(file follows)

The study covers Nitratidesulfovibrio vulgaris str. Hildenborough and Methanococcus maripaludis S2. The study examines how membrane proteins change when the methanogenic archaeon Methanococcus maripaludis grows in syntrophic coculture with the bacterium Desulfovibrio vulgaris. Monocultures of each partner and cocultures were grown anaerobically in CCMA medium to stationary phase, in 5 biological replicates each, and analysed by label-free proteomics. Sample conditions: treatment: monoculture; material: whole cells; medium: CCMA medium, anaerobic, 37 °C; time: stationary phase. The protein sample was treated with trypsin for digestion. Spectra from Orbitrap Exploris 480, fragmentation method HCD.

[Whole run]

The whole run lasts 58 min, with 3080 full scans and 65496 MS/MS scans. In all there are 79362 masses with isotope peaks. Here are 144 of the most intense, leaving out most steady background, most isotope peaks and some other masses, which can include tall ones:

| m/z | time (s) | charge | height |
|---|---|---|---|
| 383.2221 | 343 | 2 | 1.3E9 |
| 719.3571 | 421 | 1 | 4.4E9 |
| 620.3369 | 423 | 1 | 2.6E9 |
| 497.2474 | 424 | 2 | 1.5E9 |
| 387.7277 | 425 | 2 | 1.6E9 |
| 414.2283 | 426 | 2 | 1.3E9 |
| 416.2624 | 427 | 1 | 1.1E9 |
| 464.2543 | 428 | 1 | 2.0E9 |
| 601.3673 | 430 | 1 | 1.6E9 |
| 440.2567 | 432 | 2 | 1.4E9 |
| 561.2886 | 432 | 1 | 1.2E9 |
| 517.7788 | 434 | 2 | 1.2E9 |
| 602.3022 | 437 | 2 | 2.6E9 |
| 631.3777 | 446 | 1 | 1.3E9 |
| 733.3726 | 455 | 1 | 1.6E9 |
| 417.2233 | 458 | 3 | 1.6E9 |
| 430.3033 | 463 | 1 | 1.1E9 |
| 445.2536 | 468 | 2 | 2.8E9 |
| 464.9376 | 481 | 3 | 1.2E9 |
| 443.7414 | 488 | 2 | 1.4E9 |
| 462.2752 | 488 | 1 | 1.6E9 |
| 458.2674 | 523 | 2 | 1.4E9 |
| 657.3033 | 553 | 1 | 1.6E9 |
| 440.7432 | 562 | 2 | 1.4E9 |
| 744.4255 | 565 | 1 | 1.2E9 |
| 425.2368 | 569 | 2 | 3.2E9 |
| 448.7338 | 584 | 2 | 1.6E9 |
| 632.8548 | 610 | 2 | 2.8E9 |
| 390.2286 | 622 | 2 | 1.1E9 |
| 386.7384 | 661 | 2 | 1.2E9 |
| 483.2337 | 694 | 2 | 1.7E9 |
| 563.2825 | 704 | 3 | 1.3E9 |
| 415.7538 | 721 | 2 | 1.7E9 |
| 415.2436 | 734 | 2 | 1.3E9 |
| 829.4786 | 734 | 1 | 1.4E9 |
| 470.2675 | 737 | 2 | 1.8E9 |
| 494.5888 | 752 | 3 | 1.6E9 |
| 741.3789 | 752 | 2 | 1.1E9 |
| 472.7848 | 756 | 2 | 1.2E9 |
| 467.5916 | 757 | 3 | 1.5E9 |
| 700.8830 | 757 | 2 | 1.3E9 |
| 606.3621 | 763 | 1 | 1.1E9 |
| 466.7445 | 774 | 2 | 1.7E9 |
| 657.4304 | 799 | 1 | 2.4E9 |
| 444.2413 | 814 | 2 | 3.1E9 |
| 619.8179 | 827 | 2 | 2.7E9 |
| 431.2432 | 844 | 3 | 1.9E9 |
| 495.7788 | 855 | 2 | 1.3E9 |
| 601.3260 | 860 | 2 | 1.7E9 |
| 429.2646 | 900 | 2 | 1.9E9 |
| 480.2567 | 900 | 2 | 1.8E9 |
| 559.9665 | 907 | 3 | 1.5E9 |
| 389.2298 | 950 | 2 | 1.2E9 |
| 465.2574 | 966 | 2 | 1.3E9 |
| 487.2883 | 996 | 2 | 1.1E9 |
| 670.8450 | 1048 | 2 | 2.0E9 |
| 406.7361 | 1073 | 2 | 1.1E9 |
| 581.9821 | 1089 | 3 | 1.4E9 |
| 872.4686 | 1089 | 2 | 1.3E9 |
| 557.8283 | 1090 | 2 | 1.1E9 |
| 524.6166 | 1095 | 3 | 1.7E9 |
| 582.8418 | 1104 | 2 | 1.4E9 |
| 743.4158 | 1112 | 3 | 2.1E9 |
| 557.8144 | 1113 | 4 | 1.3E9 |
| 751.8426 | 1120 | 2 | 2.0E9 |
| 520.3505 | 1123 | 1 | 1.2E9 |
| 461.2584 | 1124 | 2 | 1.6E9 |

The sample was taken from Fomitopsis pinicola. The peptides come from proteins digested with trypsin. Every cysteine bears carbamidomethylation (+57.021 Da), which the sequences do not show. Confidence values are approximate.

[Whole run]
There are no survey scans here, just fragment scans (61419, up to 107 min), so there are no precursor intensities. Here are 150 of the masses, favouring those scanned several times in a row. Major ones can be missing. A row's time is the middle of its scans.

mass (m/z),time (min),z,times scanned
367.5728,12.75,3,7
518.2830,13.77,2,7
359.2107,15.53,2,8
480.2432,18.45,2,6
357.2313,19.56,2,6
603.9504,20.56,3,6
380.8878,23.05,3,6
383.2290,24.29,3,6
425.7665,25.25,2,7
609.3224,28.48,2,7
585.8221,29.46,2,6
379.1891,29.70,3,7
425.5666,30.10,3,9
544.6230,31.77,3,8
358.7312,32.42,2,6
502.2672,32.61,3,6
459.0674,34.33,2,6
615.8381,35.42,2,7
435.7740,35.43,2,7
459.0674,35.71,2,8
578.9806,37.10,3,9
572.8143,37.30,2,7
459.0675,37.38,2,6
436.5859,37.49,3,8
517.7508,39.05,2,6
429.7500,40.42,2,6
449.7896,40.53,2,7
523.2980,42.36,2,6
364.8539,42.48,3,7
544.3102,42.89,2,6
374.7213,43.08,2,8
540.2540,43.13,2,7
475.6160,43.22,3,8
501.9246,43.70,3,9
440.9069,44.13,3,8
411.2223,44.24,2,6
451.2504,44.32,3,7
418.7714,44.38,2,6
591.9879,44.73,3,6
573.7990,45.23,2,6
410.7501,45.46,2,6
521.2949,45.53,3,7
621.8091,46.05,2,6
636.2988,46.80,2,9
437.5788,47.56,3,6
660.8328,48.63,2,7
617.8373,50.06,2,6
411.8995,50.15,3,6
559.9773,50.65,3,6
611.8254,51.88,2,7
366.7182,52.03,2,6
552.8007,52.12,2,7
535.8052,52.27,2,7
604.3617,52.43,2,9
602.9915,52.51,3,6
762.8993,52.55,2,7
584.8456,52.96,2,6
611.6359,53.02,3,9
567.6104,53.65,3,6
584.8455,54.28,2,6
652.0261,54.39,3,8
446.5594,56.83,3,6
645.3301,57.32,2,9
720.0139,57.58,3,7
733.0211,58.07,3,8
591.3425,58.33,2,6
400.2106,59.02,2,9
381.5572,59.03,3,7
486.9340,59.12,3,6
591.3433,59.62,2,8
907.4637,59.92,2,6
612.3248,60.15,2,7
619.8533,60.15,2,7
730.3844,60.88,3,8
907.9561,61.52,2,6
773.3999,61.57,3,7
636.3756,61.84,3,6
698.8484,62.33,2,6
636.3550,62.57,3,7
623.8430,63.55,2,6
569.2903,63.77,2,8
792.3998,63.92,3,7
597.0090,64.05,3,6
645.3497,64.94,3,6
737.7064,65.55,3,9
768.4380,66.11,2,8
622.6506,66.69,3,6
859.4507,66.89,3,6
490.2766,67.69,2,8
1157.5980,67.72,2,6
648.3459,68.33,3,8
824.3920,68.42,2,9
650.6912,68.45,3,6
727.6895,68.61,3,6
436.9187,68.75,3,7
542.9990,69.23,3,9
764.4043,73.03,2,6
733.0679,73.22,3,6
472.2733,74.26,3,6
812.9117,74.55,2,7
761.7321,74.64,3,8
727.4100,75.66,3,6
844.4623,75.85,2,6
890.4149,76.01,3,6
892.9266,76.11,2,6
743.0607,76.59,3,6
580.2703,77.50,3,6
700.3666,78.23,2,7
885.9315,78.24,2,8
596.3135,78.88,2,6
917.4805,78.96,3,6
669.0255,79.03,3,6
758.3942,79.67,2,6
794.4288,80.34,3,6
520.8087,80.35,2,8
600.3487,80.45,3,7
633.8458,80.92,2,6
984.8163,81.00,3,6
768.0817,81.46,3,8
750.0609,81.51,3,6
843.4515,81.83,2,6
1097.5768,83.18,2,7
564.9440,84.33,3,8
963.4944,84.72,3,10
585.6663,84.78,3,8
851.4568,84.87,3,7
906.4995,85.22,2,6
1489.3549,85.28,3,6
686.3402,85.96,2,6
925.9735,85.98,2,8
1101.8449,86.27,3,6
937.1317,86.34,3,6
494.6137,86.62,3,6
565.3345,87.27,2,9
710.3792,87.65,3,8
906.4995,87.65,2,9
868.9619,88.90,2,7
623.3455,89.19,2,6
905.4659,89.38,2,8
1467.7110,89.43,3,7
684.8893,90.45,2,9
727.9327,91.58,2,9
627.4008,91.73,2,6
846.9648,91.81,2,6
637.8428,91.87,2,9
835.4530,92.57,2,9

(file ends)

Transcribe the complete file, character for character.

The study covers Nitratidesulfovibrio vulgaris str. Hildenborough and Methanococcus maripaludis S2. The study examines how membrane proteins change when the methanogenic archaeon Methanococcus maripaludis grows in syntrophic coculture with the bacterium Desulfovibrio vulgaris. Monocultures of each partner and cocultures were grown anaerobically in CCMA medium to stationary phase, in 5 biological replicates each, and analysed by label-free proteomics. Sample conditions: treatment: monoculture; material: whole cells; medium: CCMA medium, anaerobic, 37 °C; time: stationary phase. The protein sample was treated with trypsin for digestion. Spectra from Orbitrap Exploris 480, fragmentation method HCD.

[Whole run]

The whole run lasts 58 min, with 3080 full scans and 65496 MS/MS scans. In all there are 79362 masses with isotope peaks. Here are 144 of the most intense, leaving out most steady background, most isotope peaks and some other masses, which can include tall ones:

| m/z | time (s) | charge | height |
|---|---|---|---|
| 383.2221 | 343 | 2 | 1.3E9 |
| 719.3571 | 421 | 1 | 4.4E9 |
| 620.3369 | 423 | 1 | 2.6E9 |
| 497.2474 | 424 | 2 | 1.5E9 |
| 387.7277 | 425 | 2 | 1.6E9 |
| 414.2283 | 426 | 2 | 1.3E9 |
| 416.2624 | 427 | 1 | 1.1E9 |
| 464.2543 | 428 | 1 | 2.0E9 |
| 601.3673 | 430 | 1 | 1.6E9 |
| 440.2567 | 432 | 2 | 1.4E9 |
| 561.2886 | 432 | 1 | 1.2E9 |
| 517.7788 | 434 | 2 | 1.2E9 |
| 602.3022 | 437 | 2 | 2.6E9 |
| 631.3777 | 446 | 1 | 1.3E9 |
| 733.3726 | 455 | 1 | 1.6E9 |
| 417.2233 | 458 | 3 | 1.6E9 |
| 430.3033 | 463 | 1 | 1.1E9 |
| 445.2536 | 468 | 2 | 2.8E9 |
| 464.9376 | 481 | 3 | 1.2E9 |
| 443.7414 | 488 | 2 | 1.4E9 |
| 462.2752 | 488 | 1 | 1.6E9 |
| 458.2674 | 523 | 2 | 1.4E9 |
| 657.3033 | 553 | 1 | 1.6E9 |
| 440.7432 | 562 | 2 | 1.4E9 |
| 744.4255 | 565 | 1 | 1.2E9 |
| 425.2368 | 569 | 2 | 3.2E9 |
| 448.7338 | 584 | 2 | 1.6E9 |
| 632.8548 | 610 | 2 | 2.8E9 |
| 390.2286 | 622 | 2 | 1.1E9 |
| 386.7384 | 661 | 2 | 1.2E9 |
| 483.2337 | 694 | 2 | 1.7E9 |
| 563.2825 | 704 | 3 | 1.3E9 |
| 415.7538 | 721 | 2 | 1.7E9 |
| 415.2436 | 734 | 2 | 1.3E9 |
| 829.4786 | 734 | 1 | 1.4E9 |
| 470.2675 | 737 | 2 | 1.8E9 |
| 494.5888 | 752 | 3 | 1.6E9 |
| 741.3789 | 752 | 2 | 1.1E9 |
| 472.7848 | 756 | 2 | 1.2E9 |
| 467.5916 | 757 | 3 | 1.5E9 |
| 700.8830 | 757 | 2 | 1.3E9 |
| 606.3621 | 763 | 1 | 1.1E9 |
| 466.7445 | 774 | 2 | 1.7E9 |
| 657.4304 | 799 | 1 | 2.4E9 |
| 444.2413 | 814 | 2 | 3.1E9 |
| 619.8179 | 827 | 2 | 2.7E9 |
| 431.2432 | 844 | 3 | 1.9E9 |
| 495.7788 | 855 | 2 | 1.3E9 |
| 601.3260 | 860 | 2 | 1.7E9 |
| 429.2646 | 900 | 2 | 1.9E9 |
| 480.2567 | 900 | 2 | 1.8E9 |
| 559.9665 | 907 | 3 | 1.5E9 |
| 389.2298 | 950 | 2 | 1.2E9 |
| 465.2574 | 966 | 2 | 1.3E9 |
| 487.2883 | 996 | 2 | 1.1E9 |
| 670.8450 | 1048 | 2 | 2.0E9 |
| 406.7361 | 1073 | 2 | 1.1E9 |
| 581.9821 | 1089 | 3 | 1.4E9 |
| 872.4686 | 1089 | 2 | 1.3E9 |
| 557.8283 | 1090 | 2 | 1.1E9 |
| 524.6166 | 1095 | 3 | 1.7E9 |
| 582.8418 | 1104 | 2 | 1.4E9 |
| 743.4158 | 1112 | 3 | 2.1E9 |
| 557.8144 | 1113 | 4 | 1.3E9 |
| 751.8426 | 1120 | 2 | 2.0E9 |
| 520.3505 | 1123 | 1 | 1.2E9 |
| 461.2584 | 1124 | 2 | 1.6E9 |

The sample was taken from Fomitopsis pinicola. The peptides come from proteins digested with trypsin. Every cysteine bears carbamidomethylation (+57.021 Da), which the sequences do not show. Confidence values are approximate.

[Whole run]
There are no survey scans here, just fragment scans (61419, up to 107 min), so there are no precursor intensities. Here are 150 of the masses, favouring those scanned several times in a row. Major ones can be missing. A row's time is the middle of its scans.

mass (m/z),time (min),z,times scanned
367.5728,12.75,3,7
518.2830,13.77,2,7
359.2107,15.53,2,8
480.2432,18.45,2,6
357.2313,19.56,2,6
603.9504,20.56,3,6
380.8878,23.05,3,6
383.2290,24.29,3,6
425.7665,25.25,2,7
609.3224,28.48,2,7
585.8221,29.46,2,6
379.1891,29.70,3,7
425.5666,30.10,3,9
544.6230,31.77,3,8
358.7312,32.42,2,6
502.2672,32.61,3,6
459.0674,34.33,2,6
615.8381,35.42,2,7
435.7740,35.43,2,7
459.0674,35.71,2,8
578.9806,37.10,3,9
572.8143,37.30,2,7
459.0675,37.38,2,6
436.5859,37.49,3,8
517.7508,39.05,2,6
429.7500,40.42,2,6
449.7896,40.53,2,7
523.2980,42.36,2,6
364.8539,42.48,3,7
544.3102,42.89,2,6
374.7213,43.08,2,8
540.2540,43.13,2,7
475.6160,43.22,3,8
501.9246,43.70,3,9
440.9069,44.13,3,8
411.2223,44.24,2,6
451.2504,44.32,3,7
418.7714,44.38,2,6
591.9879,44.73,3,6
573.7990,45.23,2,6
410.7501,45.46,2,6
521.2949,45.53,3,7
621.8091,46.05,2,6
636.2988,46.80,2,9
437.5788,47.56,3,6
660.8328,48.63,2,7
617.8373,50.06,2,6
411.8995,50.15,3,6
559.9773,50.65,3,6
611.8254,51.88,2,7
366.7182,52.03,2,6
552.8007,52.12,2,7
535.8052,52.27,2,7
604.3617,52.43,2,9
602.9915,52.51,3,6
762.8993,52.55,2,7
584.8456,52.96,2,6
611.6359,53.02,3,9
567.6104,53.65,3,6
584.8455,54.28,2,6
652.0261,54.39,3,8
446.5594,56.83,3,6
645.3301,57.32,2,9
720.0139,57.58,3,7
733.0211,58.07,3,8
591.3425,58.33,2,6
400.2106,59.02,2,9
381.5572,59.03,3,7
486.9340,59.12,3,6
591.3433,59.62,2,8
907.4637,59.92,2,6
612.3248,60.15,2,7
619.8533,60.15,2,7
730.3844,60.88,3,8
907.9561,61.52,2,6
773.3999,61.57,3,7
636.3756,61.84,3,6
698.8484,62.33,2,6
636.3550,62.57,3,7
623.8430,63.55,2,6
569.2903,63.77,2,8
792.3998,63.92,3,7
597.0090,64.05,3,6
645.3497,64.94,3,6
737.7064,65.55,3,9
768.4380,66.11,2,8
622.6506,66.69,3,6
859.4507,66.89,3,6
490.2766,67.69,2,8
1157.5980,67.72,2,6
648.3459,68.33,3,8
824.3920,68.42,2,9
650.6912,68.45,3,6
727.6895,68.61,3,6
436.9187,68.75,3,7
542.9990,69.23,3,9
764.4043,73.03,2,6
733.0679,73.22,3,6
472.2733,74.26,3,6
812.9117,74.55,2,7
761.7321,74.64,3,8
727.4100,75.66,3,6
844.4623,75.85,2,6
890.4149,76.01,3,6
892.9266,76.11,2,6
743.0607,76.59,3,6
580.2703,77.50,3,6
700.3666,78.23,2,7
885.9315,78.24,2,8
596.3135,78.88,2,6
917.4805,78.96,3,6
669.0255,79.03,3,6
758.3942,79.67,2,6
794.4288,80.34,3,6
520.8087,80.35,2,8
600.3487,80.45,3,7
633.8458,80.92,2,6
984.8163,81.00,3,6
768.0817,81.46,3,8
750.0609,81.51,3,6
843.4515,81.83,2,6
1097.5768,83.18,2,7
564.9440,84.33,3,8
963.4944,84.72,3,10
585.6663,84.78,3,8
851.4568,84.87,3,7
906.4995,85.22,2,6
1489.3549,85.28,3,6
686.3402,85.96,2,6
925.9735,85.98,2,8
1101.8449,86.27,3,6
937.1317,86.34,3,6
494.6137,86.62,3,6
565.3345,87.27,2,9
710.3792,87.65,3,8
906.4995,87.65,2,9
868.9619,88.90,2,7
623.3455,89.19,2,6
905.4659,89.38,2,8
1467.7110,89.43,3,7
684.8893,90.45,2,9
727.9327,91.58,2,9
627.4008,91.73,2,6
846.9648,91.81,2,6
637.8428,91.87,2,9
835.4530,92.57,2,9